Introduction and background
The Oil Industry, otherwise known as the Petroleum Industry, includes all the steps and processes involved in getting energy and petroleum products to market. Processes from the initial permitting and licensing to conducting seismic surveys, the exploration drilling and evaluation, production, transportation, refining and the marketing and distribution. Over the past 5 years I have been involved primarily with the drilling phase on offshore drilling rigs and platforms during the exploration and field development phase. These few pages are an attempt to give you some idea, through my experiences, and a few pictures (most are my own, others not but used to illustrate a point; the use of cameras in many offshore work areas is prohibited on the grounds of safety – they could be an ignition source) of what it is like to work offshore on a oil rig.
How I got into working Offshore and why?
I must admit that I thought long and hard about what I wanted to do as a job/career during my years of travel (long after school and University unfortunately) as I felt for a change from what I was doing. I settled on getting into the natural resources game, partly because I liked Geology (and often would watch documentaries on Earth Sciences in my spare time) and partly because of the resources boom occurring due to demand from the Asian economies.
In the end I settled on the oil industry on account of its scale, technically advanced nature, the worlds desperate and ever increasing need for energy and for some reason I just always thought it was a ‘sexy’ industry, well sexy to the engineering minded anyway. The fact I thought the future prospects would be promising, what with dwindling supplies, increased demand and an aging existing workforce came into it as well. This was in 2010 though and the industry has experienced a significant change of fortune since the high prices experienced up until mid to late 2014.
A factor that also influenced my decision was the Deepwater Horizon disaster in April of 2010 Gulf of Mexico. It drew my attention towards the industry and caused me to learn more about where oil actually came from and what was involved in drilling for it. What I learned was fascinating, I had no idea of the incredible capability and extend to which oil exploration had reached, and in the case of the Macondo Well, I was told that it was “nothing particularly special in the realms of offshore drilling”.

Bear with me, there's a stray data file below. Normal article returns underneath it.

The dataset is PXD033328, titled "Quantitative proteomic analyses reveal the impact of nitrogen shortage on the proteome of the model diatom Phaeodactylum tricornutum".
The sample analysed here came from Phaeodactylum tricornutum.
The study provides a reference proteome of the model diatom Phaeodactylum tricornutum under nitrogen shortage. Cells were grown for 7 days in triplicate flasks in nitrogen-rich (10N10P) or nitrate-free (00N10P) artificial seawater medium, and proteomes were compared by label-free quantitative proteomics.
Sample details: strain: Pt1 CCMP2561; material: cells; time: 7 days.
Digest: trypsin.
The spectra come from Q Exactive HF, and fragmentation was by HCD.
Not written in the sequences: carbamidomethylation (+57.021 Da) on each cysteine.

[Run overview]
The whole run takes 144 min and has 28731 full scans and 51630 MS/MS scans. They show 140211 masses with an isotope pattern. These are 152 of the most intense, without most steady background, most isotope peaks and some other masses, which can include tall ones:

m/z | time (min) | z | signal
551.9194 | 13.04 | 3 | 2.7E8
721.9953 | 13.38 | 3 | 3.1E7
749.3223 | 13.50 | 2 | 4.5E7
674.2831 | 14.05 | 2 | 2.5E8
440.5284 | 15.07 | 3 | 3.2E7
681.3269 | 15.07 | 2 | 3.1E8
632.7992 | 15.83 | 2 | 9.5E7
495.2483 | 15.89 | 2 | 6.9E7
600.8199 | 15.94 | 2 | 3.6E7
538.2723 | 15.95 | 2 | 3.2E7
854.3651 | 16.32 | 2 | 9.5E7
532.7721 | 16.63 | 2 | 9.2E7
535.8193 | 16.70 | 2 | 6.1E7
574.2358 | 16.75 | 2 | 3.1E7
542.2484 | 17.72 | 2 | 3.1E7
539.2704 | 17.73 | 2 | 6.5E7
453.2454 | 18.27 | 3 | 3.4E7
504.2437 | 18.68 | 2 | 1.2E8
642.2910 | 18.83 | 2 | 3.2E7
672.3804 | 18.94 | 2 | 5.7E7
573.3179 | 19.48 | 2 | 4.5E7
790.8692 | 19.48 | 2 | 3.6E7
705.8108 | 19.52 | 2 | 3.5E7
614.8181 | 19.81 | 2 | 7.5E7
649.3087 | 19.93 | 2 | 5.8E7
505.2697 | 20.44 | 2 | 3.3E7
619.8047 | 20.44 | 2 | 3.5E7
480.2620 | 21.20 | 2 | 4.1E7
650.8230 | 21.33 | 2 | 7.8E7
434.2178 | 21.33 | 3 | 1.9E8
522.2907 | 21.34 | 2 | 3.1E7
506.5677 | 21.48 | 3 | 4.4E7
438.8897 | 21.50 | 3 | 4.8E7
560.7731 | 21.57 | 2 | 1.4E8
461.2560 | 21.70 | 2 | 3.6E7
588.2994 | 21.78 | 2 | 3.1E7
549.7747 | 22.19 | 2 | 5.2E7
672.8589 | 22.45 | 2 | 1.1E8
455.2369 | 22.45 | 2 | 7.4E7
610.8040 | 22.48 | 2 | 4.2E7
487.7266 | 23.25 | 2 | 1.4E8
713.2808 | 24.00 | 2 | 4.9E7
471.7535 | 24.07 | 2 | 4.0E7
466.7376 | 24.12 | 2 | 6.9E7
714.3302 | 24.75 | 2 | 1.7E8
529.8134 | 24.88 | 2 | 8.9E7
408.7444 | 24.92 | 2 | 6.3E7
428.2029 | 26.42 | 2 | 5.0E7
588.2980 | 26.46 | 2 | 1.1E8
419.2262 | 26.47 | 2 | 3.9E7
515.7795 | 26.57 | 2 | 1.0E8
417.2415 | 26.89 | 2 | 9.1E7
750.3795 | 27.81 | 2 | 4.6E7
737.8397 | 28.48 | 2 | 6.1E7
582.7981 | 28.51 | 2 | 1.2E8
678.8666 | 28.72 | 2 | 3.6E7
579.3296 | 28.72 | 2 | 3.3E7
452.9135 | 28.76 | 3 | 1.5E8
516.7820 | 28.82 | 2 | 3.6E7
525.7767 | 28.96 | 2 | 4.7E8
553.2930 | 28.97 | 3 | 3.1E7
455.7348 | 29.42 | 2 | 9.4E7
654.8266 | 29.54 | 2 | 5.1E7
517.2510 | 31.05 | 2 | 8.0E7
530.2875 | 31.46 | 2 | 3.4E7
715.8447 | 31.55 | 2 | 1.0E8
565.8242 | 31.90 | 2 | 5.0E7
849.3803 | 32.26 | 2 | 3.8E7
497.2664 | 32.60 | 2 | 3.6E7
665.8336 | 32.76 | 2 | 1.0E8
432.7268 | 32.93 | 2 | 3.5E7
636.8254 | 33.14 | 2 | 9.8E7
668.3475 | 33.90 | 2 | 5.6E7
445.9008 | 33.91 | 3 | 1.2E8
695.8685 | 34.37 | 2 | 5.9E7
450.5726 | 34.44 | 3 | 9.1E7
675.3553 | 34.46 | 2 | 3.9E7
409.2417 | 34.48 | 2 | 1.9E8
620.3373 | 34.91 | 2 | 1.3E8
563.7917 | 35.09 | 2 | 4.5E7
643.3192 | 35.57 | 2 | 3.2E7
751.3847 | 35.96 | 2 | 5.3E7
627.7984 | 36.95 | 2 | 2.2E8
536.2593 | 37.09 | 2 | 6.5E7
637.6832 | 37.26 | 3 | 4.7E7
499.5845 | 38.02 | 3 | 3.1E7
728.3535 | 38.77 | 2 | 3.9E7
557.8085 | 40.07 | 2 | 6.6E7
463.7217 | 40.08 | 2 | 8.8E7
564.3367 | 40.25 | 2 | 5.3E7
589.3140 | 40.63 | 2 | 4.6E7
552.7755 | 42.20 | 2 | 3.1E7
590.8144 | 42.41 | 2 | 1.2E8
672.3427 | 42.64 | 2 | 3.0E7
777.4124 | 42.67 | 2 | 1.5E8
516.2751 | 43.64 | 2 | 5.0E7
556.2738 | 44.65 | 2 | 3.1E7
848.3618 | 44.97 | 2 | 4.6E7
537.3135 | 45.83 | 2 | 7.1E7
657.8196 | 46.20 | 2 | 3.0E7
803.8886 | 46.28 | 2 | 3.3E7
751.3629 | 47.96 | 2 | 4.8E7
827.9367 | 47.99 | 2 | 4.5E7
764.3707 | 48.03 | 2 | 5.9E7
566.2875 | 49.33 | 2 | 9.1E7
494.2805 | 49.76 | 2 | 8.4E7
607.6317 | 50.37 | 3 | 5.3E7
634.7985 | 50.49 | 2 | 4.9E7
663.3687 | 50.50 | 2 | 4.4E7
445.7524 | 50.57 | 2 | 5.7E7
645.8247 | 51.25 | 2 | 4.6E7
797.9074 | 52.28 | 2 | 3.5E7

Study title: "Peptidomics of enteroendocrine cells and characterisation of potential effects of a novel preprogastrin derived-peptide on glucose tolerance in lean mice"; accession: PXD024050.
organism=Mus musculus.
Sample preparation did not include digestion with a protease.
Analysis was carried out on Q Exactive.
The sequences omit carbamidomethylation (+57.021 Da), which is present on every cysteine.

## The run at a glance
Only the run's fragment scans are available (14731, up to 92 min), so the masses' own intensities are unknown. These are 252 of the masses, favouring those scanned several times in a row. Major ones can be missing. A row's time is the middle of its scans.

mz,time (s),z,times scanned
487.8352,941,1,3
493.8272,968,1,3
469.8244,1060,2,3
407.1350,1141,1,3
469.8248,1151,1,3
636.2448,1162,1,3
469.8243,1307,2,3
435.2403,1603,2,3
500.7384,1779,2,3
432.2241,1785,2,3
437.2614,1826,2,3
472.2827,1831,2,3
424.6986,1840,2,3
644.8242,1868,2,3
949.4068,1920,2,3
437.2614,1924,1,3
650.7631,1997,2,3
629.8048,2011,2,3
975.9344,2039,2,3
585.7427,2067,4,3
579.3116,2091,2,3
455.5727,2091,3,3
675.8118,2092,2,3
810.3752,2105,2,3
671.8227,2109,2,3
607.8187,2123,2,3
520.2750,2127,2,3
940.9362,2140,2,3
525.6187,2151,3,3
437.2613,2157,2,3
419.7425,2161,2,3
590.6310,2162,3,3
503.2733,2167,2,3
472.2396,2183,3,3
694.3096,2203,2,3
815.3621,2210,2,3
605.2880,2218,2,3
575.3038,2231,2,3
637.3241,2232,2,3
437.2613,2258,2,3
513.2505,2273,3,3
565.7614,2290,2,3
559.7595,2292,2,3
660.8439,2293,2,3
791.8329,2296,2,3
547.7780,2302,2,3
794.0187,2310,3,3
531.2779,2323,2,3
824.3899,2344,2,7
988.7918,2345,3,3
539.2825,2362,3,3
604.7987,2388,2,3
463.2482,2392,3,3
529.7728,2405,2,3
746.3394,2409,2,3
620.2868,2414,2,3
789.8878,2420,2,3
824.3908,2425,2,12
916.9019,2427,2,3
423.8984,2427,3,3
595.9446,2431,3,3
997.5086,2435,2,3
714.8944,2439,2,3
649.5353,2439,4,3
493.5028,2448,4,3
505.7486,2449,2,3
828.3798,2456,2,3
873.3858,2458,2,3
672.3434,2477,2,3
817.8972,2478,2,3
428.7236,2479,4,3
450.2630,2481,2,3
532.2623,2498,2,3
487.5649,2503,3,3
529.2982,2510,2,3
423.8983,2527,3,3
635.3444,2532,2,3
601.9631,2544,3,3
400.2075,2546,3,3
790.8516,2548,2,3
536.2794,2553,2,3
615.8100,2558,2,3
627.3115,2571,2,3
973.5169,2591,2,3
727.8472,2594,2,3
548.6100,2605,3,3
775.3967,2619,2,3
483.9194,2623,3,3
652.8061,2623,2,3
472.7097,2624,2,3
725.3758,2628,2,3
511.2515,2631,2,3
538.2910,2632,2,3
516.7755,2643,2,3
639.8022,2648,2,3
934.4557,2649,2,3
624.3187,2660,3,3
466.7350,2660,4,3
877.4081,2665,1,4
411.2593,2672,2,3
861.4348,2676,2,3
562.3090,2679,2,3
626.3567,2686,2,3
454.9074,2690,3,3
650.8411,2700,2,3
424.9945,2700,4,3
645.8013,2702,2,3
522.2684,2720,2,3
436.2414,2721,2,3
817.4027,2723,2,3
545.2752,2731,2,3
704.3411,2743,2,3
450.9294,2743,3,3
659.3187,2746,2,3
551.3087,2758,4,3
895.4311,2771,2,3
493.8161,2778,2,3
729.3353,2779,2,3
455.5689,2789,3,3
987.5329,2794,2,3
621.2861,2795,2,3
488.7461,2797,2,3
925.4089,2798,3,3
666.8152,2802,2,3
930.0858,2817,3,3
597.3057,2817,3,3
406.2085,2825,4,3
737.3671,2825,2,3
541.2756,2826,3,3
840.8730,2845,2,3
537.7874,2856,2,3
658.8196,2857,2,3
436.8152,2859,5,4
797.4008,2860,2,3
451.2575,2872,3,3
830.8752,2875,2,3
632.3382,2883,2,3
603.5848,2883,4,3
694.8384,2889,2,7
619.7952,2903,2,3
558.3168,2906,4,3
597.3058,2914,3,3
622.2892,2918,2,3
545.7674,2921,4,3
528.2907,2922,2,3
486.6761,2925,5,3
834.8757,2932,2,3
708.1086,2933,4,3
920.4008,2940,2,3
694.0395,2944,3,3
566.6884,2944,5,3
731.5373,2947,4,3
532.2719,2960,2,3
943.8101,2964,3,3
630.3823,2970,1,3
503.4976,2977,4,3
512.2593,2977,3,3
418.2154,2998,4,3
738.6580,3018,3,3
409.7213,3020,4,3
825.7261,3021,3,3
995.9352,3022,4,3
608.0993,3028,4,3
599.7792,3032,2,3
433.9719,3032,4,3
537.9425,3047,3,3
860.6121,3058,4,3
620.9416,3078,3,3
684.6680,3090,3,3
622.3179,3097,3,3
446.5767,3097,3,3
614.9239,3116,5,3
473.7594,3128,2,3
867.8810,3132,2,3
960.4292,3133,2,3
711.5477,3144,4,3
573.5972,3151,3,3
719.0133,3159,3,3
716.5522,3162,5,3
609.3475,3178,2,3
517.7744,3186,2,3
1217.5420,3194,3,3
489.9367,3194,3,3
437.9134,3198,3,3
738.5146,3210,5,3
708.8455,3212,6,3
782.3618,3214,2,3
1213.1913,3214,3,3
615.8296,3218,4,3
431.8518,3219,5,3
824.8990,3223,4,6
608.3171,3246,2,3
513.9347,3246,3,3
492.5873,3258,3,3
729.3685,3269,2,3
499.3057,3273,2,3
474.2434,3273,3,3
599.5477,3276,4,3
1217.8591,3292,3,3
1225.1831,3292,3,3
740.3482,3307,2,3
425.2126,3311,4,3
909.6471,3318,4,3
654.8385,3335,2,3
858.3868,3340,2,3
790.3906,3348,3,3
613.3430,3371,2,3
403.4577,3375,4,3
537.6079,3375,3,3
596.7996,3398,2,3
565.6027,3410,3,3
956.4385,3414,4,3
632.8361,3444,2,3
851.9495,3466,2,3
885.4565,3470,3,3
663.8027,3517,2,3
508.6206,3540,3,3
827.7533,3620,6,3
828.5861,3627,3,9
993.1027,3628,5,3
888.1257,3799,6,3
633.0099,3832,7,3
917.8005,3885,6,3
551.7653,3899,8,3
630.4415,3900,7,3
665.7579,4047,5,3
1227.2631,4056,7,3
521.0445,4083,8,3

Context: the Offshore Oil and Gas World
Ask a geologist, the Earth isn’t making any more hydrocarbons, not at a significant rate at least. The everyday fuel you put in your car, and take for granted, is merely buried and ‘cooked’ remains of dead plants /animals that lived millions of years ago, brought to the surface by the humble ‘oil man’. Basically that means that millions of years of stored photosynthesis, in the form of organic matter, now being consumed by humans over a couple hundred years; fuelling mankind’s rapid development in the process.
Some very technical, expensive and time consuming seismic analysis needs to be done to find structures deep below the Earth’s surface, and given a unique set of geological circumstances, may hold trapped Oil and Gas in the rock pore spaces. Once a structure is discovered and the Geologists believe the right conditions existed for hydrocarbon production/migration and trapping, a Well needs to be drilled to find out for sure; the “vertical lie detector” as they say. The science behind these discoveries is truly remarkable.
Oil was discovered in the North Sea in the early 1960’s along the maritime borders of Norway/UK/Demark. Fifty years later, hundreds of ‘fields’ exist and have been produced from; the relatively shallow waters of the North Sea has facilitated this. Conventional wisdom in the early 2000’s, believed that most of the easily accessible ‘conventional oil’ has been found, hence why exploration by Oil companies is extending out into frontier areas like deep and ultra-deep water, far offshore, even deep inside the Arctic circle. Right or wrong, the world craves petroleum. Recently however, technologies designed to release previously unobtainable oil and gas reserves has been developed (hydraulic fracking) resulting in an oversupply of oil and gas which has driven prices down.
The particular drilling project I’ve spent a lot of time working on is a development project for Conoco Phillips (a company like BP or Shell), which basically means they’ve previously discovered a commercial quantity of oil and/or gas and they are now building the infrastructure and drilling the Wells to extract the natural resource. Eventually they’ll drill up to 24 wells here, at a staggering cost of £75 million per well – the scale of operations, and the money spent in the oil industry is astonishing.